Photo: Former Prime Minister Kamla Persad-Bissessar (centre) celebrates with the Spiritual Baptists. (Courtesy UNCTT)
Photo: Former Prime Minister Kamla Persad-Bissessar (centre) celebrates with the Spiritual Baptists.
(Courtesy UNCTT)

This Government appointed an Economic Advisory Board headed by Terrence Farrell.  It has submitted its report, which perhaps contains the re-examination of our socio-economic situation that we so badly need.

The report should be released immediately as a prelude to the mid-year review to be delivered in Parliament this week. Particularly as we can expect the usual partisan rhetoric about who did what to whom in tiefin’ and nepotism but few credible solutions.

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About Martin Daly

Martin Daly
Martin G Daly SC is a prominent attorney-at-law. He is a former Independent Senator and past president of the Law Association of Trinidad and Tobago. He is chairman of the Pat Bishop Foundation and a steelpan music enthusiast.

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  1. I am confused. The article ended and its purpose is still not clear to me.

  2. I never heard him say this when other religions ask for more money ?(am just sayin)

  3. One very wise man called Ben Franklin once said that if a religion is good and worthwhile, it should be able to support itself on the contributions of its own followers. No Government should be propping up any religion.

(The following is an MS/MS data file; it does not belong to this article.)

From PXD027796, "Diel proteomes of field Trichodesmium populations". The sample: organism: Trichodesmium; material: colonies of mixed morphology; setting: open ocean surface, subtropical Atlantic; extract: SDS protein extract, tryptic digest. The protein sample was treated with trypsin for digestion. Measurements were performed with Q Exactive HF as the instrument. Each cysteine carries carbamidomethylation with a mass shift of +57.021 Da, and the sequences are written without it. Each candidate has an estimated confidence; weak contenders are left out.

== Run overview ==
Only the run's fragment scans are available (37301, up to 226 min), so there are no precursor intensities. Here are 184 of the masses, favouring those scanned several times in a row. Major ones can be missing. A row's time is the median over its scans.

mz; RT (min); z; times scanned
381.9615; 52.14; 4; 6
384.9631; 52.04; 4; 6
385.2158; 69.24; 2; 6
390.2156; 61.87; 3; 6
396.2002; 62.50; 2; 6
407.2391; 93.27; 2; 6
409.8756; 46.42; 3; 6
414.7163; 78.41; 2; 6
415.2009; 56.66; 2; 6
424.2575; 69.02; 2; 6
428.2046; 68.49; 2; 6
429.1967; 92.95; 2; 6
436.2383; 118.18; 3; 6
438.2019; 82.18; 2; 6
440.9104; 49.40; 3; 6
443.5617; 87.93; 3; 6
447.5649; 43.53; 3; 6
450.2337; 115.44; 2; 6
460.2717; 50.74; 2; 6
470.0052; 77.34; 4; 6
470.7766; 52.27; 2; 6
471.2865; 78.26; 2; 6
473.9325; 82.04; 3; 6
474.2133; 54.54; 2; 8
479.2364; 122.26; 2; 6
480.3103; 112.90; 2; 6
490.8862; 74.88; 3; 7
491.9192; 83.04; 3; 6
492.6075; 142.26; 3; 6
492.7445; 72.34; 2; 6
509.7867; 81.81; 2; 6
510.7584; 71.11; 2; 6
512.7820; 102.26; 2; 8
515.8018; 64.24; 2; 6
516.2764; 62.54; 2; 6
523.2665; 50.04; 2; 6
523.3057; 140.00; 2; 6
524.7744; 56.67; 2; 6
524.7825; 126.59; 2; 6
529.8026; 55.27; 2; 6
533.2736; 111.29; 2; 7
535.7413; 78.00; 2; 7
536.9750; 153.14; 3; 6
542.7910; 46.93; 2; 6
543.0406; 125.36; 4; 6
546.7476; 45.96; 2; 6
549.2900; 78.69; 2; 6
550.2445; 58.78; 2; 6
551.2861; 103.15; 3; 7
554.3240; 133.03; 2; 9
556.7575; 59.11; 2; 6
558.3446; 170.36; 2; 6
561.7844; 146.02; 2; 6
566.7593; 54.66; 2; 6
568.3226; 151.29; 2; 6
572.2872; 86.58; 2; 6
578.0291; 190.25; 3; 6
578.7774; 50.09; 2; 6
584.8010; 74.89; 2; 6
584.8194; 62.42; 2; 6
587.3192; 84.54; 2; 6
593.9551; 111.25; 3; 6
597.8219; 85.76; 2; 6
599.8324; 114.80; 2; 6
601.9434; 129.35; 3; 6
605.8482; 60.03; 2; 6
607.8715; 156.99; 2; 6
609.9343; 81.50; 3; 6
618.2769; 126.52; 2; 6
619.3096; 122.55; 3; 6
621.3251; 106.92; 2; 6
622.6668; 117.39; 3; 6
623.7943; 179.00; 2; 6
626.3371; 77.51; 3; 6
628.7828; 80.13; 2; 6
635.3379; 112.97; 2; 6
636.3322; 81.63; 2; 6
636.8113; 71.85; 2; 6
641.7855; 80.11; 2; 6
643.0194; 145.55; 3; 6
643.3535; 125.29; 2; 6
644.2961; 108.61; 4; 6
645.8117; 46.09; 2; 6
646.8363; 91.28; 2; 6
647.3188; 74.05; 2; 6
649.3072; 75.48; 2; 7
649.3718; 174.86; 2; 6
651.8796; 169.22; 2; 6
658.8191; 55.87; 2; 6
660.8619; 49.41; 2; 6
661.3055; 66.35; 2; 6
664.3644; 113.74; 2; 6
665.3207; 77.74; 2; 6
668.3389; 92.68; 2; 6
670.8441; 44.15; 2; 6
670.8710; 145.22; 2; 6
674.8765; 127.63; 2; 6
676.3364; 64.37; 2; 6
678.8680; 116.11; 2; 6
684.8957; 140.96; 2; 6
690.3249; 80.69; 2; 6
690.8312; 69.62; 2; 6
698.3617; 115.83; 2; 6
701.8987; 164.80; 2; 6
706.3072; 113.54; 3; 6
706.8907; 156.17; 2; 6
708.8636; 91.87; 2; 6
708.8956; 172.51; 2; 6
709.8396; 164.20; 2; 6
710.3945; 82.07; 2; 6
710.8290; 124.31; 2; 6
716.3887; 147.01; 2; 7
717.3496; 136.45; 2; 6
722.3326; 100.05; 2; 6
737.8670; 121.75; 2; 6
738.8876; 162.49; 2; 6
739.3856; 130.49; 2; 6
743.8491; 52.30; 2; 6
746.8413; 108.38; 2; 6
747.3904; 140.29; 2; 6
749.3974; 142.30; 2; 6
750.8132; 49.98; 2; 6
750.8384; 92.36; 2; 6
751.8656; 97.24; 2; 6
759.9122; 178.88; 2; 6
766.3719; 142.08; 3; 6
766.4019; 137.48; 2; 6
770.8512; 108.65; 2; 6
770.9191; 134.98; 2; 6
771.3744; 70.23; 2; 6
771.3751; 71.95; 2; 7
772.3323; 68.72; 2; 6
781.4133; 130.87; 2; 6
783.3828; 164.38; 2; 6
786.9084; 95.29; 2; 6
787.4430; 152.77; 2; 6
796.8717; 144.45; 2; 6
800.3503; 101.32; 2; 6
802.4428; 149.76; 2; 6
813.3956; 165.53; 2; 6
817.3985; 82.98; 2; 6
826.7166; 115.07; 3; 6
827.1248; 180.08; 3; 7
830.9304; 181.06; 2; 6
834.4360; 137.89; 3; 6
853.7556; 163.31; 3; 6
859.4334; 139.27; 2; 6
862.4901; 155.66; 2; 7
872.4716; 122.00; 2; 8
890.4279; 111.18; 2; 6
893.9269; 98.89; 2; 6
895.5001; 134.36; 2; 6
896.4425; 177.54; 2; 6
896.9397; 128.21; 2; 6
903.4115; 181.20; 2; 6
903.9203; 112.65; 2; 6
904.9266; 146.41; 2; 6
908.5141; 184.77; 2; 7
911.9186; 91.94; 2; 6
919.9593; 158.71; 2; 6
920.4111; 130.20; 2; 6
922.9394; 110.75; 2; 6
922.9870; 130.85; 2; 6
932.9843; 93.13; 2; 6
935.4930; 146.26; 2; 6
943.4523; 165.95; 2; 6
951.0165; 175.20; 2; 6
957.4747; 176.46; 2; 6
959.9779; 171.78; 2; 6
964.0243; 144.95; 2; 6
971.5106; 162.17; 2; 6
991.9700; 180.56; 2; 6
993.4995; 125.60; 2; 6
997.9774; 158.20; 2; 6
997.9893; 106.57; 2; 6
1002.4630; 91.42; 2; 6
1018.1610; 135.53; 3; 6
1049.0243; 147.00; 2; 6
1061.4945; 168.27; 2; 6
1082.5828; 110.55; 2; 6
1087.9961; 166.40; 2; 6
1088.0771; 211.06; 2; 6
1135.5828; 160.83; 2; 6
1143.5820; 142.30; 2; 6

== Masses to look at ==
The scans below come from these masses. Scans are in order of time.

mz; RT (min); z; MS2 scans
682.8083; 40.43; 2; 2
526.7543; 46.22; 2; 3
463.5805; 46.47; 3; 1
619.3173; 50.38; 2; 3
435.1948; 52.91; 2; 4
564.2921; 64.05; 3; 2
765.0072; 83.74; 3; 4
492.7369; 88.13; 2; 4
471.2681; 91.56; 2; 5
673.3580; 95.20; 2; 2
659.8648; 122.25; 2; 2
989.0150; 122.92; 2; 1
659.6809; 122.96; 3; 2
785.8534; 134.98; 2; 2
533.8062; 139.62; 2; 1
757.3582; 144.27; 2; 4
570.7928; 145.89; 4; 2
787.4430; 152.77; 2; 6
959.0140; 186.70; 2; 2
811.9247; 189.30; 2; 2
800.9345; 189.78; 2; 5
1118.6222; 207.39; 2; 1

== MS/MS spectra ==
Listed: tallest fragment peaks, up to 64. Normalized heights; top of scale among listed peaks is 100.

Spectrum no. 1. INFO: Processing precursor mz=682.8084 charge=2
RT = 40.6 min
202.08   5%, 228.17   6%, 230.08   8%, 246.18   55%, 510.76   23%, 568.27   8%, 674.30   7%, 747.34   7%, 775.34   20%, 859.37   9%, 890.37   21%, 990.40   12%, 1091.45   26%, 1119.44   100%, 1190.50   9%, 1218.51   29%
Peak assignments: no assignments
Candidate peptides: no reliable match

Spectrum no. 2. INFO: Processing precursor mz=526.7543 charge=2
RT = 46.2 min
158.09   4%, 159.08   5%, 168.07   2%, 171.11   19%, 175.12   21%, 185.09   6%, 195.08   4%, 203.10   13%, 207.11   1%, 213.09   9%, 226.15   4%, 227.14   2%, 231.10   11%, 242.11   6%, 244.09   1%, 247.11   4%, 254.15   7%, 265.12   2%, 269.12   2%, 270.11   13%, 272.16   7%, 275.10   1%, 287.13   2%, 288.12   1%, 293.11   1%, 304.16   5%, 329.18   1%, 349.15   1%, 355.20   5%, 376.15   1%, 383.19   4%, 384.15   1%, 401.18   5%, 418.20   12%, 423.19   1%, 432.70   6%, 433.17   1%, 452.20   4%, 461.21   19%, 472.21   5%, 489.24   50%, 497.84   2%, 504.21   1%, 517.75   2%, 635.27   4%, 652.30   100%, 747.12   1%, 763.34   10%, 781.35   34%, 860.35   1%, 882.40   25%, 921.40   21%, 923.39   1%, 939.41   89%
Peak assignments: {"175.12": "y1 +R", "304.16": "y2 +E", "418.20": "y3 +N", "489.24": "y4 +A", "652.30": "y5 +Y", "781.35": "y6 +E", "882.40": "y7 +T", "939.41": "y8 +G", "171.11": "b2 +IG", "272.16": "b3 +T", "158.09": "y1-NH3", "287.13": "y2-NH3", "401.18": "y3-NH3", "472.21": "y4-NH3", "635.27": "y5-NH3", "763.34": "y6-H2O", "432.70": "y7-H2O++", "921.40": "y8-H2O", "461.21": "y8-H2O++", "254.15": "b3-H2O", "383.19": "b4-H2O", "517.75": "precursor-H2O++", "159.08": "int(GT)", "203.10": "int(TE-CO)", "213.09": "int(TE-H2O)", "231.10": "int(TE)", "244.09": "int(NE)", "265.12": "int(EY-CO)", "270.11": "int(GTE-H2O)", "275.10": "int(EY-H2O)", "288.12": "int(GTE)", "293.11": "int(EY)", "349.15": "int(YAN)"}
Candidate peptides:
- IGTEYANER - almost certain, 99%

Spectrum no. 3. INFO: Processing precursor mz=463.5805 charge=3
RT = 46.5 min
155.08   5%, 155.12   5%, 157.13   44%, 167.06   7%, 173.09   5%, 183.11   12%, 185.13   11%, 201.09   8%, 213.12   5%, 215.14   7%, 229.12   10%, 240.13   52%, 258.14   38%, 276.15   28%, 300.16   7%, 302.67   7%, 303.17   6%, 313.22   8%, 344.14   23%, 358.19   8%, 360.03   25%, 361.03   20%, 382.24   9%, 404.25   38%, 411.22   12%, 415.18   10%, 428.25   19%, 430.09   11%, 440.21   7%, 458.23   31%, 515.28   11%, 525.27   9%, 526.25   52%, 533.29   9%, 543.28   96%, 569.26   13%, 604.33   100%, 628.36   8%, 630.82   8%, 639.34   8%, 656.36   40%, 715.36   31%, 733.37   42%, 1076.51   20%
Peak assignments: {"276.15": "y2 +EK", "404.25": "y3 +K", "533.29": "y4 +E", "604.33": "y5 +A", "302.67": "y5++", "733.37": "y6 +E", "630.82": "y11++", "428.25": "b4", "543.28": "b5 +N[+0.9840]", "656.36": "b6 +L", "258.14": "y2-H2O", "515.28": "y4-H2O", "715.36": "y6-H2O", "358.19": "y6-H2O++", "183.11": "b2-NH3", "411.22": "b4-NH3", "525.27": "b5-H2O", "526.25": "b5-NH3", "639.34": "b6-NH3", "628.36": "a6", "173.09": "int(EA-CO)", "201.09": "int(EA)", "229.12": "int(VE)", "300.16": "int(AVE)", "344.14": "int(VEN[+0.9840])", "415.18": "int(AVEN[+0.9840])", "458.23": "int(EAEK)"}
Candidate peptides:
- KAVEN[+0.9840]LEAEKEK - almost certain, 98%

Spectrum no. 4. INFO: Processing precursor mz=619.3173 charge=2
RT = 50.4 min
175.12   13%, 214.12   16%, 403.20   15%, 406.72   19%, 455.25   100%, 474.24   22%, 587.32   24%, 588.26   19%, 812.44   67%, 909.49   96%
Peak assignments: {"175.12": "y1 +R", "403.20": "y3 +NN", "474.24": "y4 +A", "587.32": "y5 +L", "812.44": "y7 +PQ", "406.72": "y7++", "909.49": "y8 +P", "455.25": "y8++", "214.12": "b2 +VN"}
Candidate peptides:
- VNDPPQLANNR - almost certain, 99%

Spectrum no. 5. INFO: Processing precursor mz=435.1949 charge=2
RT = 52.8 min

4. I hope you did not accept it..,,do you collect 10% tithes and offering from your from members..

  5. these parasites when will they wake up?

  6. how is it to serve god now?

  7. Traditions would be around Carnival, though not the made for money competitions that someone else makes the money on.

  8. Here is an idea, stop giving away tax payers money to all religious denominations, if they want to have celebrations let them raise their own money. We all know when certain holidays fall so they have a year to raise funds to do whatever they like when holiday time comes around. Freeness done!

  9. They got land in Maloney over 15 years now and did nothing with it. Just sad

  10. I’d agree with everything except scrapping what doesn’t make a profit Judy-ann Stewart. Some traditions are worth holding on to and I won’t leave it up the whims of the mass public.
    We would cry in the future if some things disappeared because one generation didn’t understand the point of them.

  11. They also have to treat Carnival as a business venture. Do away with what does not make a profit. Also stop giving the prize money for competitions where the people putting them on make the money.

  12. I think the government should let all religious entities pay for their own celebrations. That includes Emancipation. The only celebrations the government should pay for is Independence. We don’t really do anythiny for Republic Day.